Reporting out test scores (what fun!)

Only once during my years as a newspaper education reporter did I have to position my long, skinny reporter’s notepad above my outstretched palm to signal a “T” for timeout and beg, “Tell me that again in plain English.”

I was interviewing a school curriculum specialist and his speech was swimming in acronyms: NCLB, AYP, NRT, CCSS, TOEFL, MEAP, ACT, SAT. I’d been on the education beat long enough to know what those things meant (sort of), but I still felt like I was drowning in the alphabet.

Jargon happens. But when it comes to explaining standardized tests scores and their implications, it happens too much.

As a school communicator, you know there will always be two or three times a year that you’ll have to be ready to talk about standardized test scores to your school staff, parents, students, and the media.

I know superintendents who readily admit they dread each new release of standardized test scores because it requires them to explain a truly complex issue in 300 words or less. Of course, only a third will be picked up by the media. (I’m here to tell school communicators that those over-simplified charts and graphs that you all hate because they compare schools are a ton of work to assemble!)

As a reporter, I dreaded these stories as well. I’d rather endure a root canal than hear the pat phrase “scores reflect a single test on a single day.” (And there would usually be one district that would dodge my pre-arranged call to collect their score; causing me to marshal my investigatory powers and pull the superintendent off the handball court at his health club! Take that!)

Alas, standardized tests honestly are a snap shot in time. The pat phrase is perfectly true. The tests are timed “blacken-the-bubble” multiple-choice exams that might or might not assess important knowledge. And people need to be reminded that scores are only ONE WAY to measure and rank schools.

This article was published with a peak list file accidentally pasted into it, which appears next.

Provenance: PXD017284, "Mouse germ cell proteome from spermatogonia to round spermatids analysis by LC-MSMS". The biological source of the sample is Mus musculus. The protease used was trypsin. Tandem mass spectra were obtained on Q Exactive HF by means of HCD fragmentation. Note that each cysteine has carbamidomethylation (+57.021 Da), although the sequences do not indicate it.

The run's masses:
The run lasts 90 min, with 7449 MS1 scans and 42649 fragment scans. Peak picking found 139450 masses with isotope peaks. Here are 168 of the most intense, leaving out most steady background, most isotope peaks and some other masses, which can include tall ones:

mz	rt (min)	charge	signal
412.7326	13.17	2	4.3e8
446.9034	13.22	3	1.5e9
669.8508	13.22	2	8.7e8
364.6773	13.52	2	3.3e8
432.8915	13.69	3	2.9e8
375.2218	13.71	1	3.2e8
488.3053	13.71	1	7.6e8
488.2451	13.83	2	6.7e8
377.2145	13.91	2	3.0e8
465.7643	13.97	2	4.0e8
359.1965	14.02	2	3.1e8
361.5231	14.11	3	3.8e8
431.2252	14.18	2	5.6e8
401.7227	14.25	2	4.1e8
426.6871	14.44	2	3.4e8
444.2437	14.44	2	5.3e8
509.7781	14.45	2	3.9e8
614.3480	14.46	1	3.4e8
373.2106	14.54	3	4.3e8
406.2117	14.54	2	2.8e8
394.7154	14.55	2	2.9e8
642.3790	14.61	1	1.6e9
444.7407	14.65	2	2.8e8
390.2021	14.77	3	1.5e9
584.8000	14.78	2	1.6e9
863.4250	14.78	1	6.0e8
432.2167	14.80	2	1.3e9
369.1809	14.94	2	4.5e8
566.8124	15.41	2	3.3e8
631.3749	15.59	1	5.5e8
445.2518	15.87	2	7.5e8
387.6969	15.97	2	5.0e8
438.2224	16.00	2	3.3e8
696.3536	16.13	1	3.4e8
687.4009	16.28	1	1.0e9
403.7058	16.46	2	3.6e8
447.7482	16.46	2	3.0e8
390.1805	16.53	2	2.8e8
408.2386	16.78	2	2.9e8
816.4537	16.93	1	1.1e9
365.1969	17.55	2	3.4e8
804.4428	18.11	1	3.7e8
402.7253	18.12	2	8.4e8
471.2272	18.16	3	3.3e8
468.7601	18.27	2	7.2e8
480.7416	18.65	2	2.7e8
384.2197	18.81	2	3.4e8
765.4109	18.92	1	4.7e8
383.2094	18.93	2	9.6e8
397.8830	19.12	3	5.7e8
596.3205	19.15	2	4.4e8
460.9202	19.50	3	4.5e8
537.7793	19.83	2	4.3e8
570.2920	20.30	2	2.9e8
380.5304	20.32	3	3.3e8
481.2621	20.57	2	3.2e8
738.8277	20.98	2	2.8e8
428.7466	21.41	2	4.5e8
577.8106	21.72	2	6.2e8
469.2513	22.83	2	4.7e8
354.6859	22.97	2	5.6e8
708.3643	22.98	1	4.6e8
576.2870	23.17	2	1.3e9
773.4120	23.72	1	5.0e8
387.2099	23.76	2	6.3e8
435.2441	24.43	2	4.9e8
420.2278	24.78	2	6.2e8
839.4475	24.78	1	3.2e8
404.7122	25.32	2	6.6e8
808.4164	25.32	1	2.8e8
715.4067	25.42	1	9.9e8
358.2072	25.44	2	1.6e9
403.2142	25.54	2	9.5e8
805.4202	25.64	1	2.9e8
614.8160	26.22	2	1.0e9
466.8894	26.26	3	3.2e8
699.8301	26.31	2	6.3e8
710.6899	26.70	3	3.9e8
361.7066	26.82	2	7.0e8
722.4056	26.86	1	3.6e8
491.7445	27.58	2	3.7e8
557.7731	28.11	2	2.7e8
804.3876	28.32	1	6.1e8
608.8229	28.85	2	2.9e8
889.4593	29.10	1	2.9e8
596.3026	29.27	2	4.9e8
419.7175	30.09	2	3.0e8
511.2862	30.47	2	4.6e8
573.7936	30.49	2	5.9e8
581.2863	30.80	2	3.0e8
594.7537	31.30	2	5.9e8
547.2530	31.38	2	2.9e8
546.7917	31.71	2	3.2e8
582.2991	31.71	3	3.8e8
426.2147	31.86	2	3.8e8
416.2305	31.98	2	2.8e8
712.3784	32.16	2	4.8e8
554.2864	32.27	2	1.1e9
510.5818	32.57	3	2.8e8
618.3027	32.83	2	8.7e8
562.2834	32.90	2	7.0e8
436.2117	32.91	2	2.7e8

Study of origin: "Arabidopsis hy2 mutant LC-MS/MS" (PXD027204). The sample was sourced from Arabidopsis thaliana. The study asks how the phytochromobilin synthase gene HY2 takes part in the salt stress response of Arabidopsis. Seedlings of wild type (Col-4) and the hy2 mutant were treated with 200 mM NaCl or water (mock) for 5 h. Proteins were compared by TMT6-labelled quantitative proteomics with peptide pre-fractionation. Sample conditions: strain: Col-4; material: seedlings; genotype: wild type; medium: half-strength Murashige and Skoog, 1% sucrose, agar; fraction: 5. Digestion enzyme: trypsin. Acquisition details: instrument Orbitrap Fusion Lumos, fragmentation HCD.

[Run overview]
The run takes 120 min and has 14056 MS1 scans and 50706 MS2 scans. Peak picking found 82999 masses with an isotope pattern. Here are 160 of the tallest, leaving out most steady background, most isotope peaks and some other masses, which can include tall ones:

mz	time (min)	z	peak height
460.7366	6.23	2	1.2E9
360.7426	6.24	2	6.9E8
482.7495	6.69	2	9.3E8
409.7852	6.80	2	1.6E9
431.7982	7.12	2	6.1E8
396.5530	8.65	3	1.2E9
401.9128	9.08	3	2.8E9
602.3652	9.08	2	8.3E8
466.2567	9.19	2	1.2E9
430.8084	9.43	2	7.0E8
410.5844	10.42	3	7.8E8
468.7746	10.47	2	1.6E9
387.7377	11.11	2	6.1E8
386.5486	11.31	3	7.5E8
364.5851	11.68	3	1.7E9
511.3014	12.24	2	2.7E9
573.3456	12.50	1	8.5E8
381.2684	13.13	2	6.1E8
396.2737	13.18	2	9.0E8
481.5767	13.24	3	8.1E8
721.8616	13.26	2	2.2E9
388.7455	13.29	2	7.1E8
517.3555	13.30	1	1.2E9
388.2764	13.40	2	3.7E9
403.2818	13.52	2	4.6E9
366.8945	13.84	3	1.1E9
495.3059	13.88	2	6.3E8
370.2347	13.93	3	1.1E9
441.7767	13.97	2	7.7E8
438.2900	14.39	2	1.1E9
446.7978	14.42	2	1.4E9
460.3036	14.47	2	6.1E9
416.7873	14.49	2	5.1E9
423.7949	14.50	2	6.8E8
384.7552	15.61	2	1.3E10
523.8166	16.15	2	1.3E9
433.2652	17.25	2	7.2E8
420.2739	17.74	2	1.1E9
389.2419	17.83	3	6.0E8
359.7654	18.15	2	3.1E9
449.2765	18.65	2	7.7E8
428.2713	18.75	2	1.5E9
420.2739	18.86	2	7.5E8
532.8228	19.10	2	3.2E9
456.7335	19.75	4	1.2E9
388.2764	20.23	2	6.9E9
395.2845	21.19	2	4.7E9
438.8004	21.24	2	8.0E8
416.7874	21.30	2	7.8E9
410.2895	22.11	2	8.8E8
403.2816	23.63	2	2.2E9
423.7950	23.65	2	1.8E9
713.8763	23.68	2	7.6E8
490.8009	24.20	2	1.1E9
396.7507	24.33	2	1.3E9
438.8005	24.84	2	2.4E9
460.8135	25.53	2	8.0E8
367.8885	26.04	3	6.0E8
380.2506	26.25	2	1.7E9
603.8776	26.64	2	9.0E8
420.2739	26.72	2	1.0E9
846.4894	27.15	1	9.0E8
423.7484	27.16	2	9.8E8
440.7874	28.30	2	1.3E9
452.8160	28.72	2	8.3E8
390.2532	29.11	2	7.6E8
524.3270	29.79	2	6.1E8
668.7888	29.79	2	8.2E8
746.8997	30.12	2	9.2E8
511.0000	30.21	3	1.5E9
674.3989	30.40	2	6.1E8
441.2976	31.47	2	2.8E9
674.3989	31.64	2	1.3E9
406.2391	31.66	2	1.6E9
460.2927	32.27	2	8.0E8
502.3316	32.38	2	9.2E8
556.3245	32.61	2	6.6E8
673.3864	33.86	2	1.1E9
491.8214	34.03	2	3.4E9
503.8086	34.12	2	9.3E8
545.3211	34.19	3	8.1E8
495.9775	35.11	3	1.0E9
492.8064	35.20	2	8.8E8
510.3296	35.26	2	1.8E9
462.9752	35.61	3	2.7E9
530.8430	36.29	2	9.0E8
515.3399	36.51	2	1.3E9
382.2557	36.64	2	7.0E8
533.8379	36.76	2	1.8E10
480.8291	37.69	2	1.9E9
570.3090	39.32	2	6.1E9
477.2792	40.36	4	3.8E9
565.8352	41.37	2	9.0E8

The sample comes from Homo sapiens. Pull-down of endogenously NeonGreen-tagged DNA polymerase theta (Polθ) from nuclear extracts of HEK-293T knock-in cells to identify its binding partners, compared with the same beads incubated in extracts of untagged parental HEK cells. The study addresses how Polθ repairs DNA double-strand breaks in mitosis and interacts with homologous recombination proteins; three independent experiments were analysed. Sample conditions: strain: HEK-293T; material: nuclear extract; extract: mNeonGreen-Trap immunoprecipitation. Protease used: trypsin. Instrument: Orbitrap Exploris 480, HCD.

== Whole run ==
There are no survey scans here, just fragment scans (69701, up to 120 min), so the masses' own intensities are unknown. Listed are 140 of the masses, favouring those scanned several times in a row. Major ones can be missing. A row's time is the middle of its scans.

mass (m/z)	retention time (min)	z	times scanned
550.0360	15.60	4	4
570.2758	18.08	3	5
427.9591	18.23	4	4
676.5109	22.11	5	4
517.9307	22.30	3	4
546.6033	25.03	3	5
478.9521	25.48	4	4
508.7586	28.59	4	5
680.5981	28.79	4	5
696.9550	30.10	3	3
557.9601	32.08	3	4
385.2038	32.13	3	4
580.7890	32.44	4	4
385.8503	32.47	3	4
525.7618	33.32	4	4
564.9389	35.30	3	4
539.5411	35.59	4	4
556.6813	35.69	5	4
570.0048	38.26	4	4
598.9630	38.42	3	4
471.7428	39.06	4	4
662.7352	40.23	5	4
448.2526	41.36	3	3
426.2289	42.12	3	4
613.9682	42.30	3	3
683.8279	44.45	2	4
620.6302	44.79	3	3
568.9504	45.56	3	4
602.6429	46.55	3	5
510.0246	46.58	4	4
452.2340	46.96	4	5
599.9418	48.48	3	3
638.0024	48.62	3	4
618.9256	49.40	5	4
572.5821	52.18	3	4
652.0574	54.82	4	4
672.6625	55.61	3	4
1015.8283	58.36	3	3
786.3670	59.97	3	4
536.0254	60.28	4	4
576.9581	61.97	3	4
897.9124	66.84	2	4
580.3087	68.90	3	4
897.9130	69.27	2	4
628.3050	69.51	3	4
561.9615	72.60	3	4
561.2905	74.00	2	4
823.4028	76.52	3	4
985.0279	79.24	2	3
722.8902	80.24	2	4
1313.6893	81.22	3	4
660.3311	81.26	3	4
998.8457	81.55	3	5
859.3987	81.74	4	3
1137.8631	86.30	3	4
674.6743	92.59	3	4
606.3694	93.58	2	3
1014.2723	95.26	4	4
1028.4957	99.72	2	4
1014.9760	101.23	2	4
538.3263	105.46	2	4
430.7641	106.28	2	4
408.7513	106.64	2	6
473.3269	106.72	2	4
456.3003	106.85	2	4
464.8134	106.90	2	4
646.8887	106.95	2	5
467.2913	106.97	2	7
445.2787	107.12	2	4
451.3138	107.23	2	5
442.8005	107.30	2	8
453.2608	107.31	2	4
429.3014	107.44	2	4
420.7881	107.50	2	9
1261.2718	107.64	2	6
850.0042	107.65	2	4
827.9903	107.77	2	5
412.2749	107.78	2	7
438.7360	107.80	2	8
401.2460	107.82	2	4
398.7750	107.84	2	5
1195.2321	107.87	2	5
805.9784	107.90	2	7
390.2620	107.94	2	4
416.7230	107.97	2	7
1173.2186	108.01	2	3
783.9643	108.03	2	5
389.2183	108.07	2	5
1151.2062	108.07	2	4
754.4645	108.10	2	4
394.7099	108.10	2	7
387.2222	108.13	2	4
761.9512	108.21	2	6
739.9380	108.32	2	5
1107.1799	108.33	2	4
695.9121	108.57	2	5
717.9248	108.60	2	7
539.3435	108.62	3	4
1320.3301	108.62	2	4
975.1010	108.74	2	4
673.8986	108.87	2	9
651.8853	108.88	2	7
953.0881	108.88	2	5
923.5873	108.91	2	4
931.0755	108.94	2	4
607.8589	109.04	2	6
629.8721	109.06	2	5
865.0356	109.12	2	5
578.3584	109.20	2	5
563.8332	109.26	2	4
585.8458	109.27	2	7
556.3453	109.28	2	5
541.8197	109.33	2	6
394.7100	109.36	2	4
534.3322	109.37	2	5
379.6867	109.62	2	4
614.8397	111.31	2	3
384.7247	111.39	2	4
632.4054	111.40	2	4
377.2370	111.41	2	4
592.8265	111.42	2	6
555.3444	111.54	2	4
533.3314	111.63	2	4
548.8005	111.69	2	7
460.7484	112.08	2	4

A brief history of standardized testing (even these things have a “story”)

The federal government mandates testing students on core subjects, but states generally set the “cut scores” that determine whether a student’s learning is proficient, satisfactory, or in need of improvement.

The No Child Left Behind Act (NCLB) requires states to sort scores into groups based on students’ gender, ethnicity, and their family’s socioeconomic status. NCLB also requires states to track whether a school’s students are making adequate yearly progress (AYP) from one year to the next.

Extra money is available to help “failing” schools turn-around, and, conversely, there are sanctions against schools that can’t improve over a six-year period.

Primer for explaining standardized test scores

To understand a score, people need to understand the scale. Providing the “mean” and the “standard deviation” define the standard score scale, but you can’t say that because that’s jargon and people’s eyes will glaze over.

Substitute the word “average” for “mean” and people will get it.  Standard deviation is the range in which most scores fall. Provide an example and your audience won’t walk out.[/pullquote]

The highest of the high-stakes standardized tests are the SAT (Scholastic Aptitude Test) and ACT (American College Test), which provide a basis for college admissions decisions.

How to talk about it